Why politicians can’t sell

Elliot EpsteinRecently Prime Minister Tony Abbott was criticised for not being a good enough salesman for his policies. Here Elliot Epstein looks at how politicians could improve their sales technique to their electorate. 

Law, Unions, Engineering, Journalism, Small Business, Academia and Agriculture have all delivered people to politics.

But the world of high stakes senior sales professionals, steeped in the art and science of winning complex, competitive multi-million dollar deals has not regularly supplied our parliaments with its exquisitely skilled members.

The pay cut would kill them for a start, and the expense account scrutiny would deter the rest.

Typically, corporate sales can’t handle politics and politicians can’t sell.

We, the electorate, languish amidst debate, despair and disaffection vainly hoping that our leaders will suddenly discover the ability to deliver the messages that inspire, reassure and invigorate our lives. But, it never happens. The disenchantment festers and politicians now get voted out every nine and half minutes.

The irony is that like all buyers we subconsciously want to be sold to, no matter how much we deny it.

Top corporate sales people know that the product is not the issue because they still win business when they’re more expensive, less credentialed or have inferior features.

PM Tony Abbott has been accused of not being a good enough salesman for his policies

PM Tony Abbott has been accused of not being a good enough salesman for his policies

Contrary to many of the pundits raving about policy decisions, the political products are not the issue either. Both Liberal and Labor have manufactured their own home brands called ‘Ideology’.

Their political warehouses are full of them on Budget Reform, Medicare, Asylum Seekers, Education, Tax, Child Care etc. and then they try to flog them.

Their sales figures are not good.

Here are three key things our pollies could learn from corporate sales gurus.

1. ‘I don’t care how much you know until I know how much you care’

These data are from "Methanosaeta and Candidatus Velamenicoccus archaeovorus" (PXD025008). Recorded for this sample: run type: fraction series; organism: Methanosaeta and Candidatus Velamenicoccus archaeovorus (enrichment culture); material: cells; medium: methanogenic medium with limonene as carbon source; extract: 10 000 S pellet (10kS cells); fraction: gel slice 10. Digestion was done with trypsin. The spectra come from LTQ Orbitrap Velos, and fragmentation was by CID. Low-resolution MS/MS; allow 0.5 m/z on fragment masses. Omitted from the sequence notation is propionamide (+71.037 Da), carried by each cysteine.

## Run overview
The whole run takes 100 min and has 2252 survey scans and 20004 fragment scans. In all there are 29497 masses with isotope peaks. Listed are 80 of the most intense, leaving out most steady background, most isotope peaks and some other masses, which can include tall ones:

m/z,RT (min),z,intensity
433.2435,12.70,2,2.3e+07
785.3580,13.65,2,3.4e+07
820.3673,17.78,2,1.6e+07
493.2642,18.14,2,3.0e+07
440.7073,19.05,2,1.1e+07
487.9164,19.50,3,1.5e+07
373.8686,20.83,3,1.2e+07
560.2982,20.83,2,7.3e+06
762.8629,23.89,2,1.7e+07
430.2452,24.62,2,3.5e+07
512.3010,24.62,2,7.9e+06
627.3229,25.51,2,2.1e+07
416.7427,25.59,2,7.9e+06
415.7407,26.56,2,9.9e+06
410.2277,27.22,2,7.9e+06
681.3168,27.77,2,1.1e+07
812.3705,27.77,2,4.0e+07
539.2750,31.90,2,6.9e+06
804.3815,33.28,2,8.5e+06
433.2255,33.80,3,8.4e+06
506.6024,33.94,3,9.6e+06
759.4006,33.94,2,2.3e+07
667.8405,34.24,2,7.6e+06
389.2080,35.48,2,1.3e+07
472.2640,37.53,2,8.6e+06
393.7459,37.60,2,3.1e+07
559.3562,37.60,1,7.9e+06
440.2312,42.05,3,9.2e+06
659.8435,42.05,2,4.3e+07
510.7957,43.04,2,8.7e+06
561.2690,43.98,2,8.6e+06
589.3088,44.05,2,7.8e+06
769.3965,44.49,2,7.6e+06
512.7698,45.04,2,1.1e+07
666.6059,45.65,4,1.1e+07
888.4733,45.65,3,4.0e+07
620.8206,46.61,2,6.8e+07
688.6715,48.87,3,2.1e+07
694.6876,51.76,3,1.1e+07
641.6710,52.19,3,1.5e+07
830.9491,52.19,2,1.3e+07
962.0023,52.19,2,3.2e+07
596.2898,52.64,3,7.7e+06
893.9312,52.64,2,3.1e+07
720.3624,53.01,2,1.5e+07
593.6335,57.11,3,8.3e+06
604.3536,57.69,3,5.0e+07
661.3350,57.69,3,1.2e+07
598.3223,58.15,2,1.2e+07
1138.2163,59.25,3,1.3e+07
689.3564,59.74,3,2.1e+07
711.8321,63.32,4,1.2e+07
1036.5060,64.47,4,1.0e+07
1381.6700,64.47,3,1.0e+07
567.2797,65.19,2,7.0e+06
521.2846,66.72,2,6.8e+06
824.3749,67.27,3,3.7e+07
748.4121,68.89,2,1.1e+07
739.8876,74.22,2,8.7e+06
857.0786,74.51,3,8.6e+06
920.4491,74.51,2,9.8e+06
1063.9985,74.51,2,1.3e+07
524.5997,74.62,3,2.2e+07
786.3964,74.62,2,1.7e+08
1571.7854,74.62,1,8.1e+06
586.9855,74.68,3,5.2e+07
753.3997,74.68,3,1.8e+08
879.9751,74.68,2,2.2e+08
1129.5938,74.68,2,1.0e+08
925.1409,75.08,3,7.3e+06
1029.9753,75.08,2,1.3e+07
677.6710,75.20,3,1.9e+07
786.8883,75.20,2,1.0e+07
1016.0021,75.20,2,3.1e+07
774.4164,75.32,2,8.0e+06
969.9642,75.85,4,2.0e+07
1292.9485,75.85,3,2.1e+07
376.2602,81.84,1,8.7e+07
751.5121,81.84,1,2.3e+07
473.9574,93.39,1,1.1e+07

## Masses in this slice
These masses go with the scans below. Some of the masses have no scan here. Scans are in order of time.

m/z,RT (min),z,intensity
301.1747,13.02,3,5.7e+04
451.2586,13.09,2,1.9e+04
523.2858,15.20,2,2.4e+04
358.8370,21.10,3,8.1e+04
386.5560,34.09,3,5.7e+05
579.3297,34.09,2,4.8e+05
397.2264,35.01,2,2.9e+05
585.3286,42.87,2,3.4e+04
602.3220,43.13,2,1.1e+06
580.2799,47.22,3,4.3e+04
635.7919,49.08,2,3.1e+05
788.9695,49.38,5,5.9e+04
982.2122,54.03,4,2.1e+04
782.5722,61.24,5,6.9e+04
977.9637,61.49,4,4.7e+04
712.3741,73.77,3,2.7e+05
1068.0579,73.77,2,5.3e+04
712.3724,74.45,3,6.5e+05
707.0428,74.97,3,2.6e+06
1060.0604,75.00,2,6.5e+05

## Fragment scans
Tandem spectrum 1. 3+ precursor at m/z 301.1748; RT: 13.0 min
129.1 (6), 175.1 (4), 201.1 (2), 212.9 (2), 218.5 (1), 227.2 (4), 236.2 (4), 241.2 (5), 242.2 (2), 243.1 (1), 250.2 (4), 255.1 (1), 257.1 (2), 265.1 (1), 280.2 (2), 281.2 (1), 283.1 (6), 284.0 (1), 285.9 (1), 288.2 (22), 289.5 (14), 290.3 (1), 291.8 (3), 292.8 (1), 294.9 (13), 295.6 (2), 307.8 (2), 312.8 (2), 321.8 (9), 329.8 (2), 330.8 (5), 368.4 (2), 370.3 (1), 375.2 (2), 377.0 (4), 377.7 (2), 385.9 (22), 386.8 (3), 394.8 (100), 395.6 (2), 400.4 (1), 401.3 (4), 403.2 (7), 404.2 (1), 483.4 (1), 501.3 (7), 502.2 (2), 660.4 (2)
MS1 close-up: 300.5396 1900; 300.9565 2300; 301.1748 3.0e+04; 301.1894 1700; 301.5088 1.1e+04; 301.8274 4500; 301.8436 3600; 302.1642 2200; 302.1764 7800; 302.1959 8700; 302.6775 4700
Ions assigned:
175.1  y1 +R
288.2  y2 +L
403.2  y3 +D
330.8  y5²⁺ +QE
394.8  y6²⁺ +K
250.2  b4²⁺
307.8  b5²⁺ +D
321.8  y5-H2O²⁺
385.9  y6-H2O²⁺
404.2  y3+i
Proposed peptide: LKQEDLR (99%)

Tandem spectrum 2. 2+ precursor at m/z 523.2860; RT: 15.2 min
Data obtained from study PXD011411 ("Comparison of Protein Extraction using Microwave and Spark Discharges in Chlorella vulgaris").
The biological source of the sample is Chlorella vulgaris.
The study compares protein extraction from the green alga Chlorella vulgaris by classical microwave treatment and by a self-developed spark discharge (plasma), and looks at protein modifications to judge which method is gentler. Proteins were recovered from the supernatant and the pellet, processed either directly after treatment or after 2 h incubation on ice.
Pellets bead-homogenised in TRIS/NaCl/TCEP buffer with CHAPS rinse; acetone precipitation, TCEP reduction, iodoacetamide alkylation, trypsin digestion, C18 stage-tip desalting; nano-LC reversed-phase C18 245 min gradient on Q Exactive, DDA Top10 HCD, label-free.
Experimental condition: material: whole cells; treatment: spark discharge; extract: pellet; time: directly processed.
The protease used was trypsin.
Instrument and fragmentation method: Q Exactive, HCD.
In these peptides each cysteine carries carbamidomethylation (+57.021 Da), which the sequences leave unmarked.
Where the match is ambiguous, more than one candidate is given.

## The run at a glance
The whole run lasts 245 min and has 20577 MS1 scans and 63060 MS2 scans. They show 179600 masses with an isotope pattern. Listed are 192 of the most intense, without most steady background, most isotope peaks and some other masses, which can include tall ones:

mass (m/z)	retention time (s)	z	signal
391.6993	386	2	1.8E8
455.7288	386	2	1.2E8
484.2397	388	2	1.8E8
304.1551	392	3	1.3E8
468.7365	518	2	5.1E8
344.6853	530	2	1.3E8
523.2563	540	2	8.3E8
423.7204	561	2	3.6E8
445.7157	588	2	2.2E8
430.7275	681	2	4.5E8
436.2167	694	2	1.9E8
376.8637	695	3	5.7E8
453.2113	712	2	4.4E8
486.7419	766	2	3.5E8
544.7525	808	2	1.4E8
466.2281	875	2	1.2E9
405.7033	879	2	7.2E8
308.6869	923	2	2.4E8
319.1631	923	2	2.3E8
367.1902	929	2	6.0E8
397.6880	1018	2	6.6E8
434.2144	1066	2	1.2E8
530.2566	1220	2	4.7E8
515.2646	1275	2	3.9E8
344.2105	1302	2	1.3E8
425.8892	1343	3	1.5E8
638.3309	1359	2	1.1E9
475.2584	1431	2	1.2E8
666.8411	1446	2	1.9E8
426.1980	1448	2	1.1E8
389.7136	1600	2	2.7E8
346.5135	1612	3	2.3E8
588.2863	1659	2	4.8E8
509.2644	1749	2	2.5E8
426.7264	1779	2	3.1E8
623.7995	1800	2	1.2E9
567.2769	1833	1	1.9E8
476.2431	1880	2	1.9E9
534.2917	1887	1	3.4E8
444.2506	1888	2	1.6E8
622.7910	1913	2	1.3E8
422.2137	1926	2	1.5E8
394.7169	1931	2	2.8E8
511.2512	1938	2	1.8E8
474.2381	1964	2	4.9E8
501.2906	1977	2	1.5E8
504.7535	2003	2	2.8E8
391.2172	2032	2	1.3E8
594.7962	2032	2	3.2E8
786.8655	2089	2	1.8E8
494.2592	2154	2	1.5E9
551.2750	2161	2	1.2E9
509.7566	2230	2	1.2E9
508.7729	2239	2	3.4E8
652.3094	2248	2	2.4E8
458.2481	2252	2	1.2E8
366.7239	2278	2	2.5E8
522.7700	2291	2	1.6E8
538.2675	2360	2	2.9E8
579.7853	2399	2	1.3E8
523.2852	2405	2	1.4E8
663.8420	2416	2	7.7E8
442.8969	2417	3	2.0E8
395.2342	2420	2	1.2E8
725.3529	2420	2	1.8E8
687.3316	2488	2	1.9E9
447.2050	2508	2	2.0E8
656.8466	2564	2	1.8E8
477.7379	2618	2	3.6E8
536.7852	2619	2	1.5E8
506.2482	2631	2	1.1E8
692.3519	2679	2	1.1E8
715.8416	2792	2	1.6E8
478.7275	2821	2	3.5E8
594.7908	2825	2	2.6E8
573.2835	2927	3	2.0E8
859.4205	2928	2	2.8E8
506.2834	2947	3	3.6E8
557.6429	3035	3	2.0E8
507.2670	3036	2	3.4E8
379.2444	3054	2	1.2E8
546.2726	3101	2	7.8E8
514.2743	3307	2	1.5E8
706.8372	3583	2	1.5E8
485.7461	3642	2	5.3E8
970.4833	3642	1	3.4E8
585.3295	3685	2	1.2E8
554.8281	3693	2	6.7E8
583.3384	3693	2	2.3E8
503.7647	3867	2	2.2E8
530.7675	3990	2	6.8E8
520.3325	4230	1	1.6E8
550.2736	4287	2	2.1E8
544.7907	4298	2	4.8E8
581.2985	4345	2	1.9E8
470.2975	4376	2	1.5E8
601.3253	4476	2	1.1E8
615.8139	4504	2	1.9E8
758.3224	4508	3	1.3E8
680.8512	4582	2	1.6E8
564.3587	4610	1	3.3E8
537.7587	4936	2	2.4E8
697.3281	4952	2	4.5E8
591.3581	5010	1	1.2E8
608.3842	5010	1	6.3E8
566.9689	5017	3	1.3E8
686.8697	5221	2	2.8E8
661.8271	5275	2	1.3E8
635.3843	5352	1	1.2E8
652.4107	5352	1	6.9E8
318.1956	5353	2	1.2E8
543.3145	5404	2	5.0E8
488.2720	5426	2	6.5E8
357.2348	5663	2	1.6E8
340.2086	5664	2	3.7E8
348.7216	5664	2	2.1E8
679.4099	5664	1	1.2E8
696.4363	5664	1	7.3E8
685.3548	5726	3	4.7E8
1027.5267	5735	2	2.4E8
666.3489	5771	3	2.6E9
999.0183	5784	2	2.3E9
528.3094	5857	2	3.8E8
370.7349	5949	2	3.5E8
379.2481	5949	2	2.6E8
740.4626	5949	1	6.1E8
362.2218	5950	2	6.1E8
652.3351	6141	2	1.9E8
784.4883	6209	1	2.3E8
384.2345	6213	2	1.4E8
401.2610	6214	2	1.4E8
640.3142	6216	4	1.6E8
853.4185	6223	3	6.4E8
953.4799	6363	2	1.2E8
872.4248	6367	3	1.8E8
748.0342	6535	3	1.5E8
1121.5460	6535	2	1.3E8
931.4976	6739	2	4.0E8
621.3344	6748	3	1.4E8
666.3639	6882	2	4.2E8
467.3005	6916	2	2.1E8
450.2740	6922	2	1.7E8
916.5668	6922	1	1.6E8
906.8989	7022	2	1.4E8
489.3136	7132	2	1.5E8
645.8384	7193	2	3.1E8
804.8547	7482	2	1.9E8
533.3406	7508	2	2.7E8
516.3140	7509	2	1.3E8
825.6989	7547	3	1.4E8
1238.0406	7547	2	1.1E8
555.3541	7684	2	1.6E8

Selling at the highest levels is highly collaborative at all levels of client engagement. They do not make recommendations until they have deeply understood the client’s culture, current thinking, past decision making history, emotional drivers of key executives, financial goals and insecurities. And, they consult widely to build a case that connects emotionally to the egos and ambitions of decision makers and influencers.

Companies that don’t demonstrate genuine care and simply try to prove that they’re the experts, droning on about why their product is just the ducks’ nuts and more technically correct, inevitably lose out to the emotionally intelligent.

That’s why we switch off the pollies. We don’t want to be told your policy is fantastic. We want to feel that you deeply understand its impact on us as human beings first. If we don’t trust that you care that much, we’ll smash you as soon as you make your first mistake.

We want to feel that you understand our concept of fairness, not yours.

2. ‘Pleeeeease, talk to us like a real person’

The old days of selling involved Willy Loman like characters who created a different persona and convoluted language to try and convince people often against their will.

It says 2015 on my iPhone and current day sales experts are conversational, relaxed, willing to concede faults all in the name of getting the best result for the client and by default for them.

Politicians are now Manchurian candidates controlled by advisors, apparatchiks, minders and other bedwetting, anxiety driven control freaks.

The politicians I’ve coached have had to sneak out to see me like they’re doing a clandestine drug deal because if their staff found out they’d freak out and turn into reactionary parents who ban undesirable friends from the house.

The lame excuse for the stage managed, manicured messaging is that the 24-hour news cycle and social media will catch them out without that level of control.

However, if our leaders are not authentic, conversational, relaxed and engaging, we won’t listen.

If we’re not listening, all that effort creating too clever by half messaging is totally wasted.

If we’re not listening, it’s as if you haven’t said it at all.

3. Trust is a verb

Most successful sales people are totally relatable to their clients – that’s how trust is generated.

They provide loads of reassurance, case studies, evidence, pilot programs, stakeholder engagement sessions to prove not just that their solution works, but that it works in that client’s specific environment at this specific time in history.

They don’t get ahead of themselves or get carried away with future opportunities until they’ve proven that they’re true trusted advisors.

Then, they do what they said they’d do.

They don’t upsell before the first implementation is bedded down. They don’t put a quote in for $1.2M and then invoice $2.6M because they’ve got a budget shortfall.

Real professionals take great care to empathise and relate, knowing that the trust generated will pay off for years to come.

Politics is about selling ideas and policies to millions of people who desperately want them to succeed.

Maybe an authentic, skilled sales professional will one day give up the Audi for a ComCar and take his or her place in Parliament.

What would be even better is an emotionally intelligent politician who can learn to sell.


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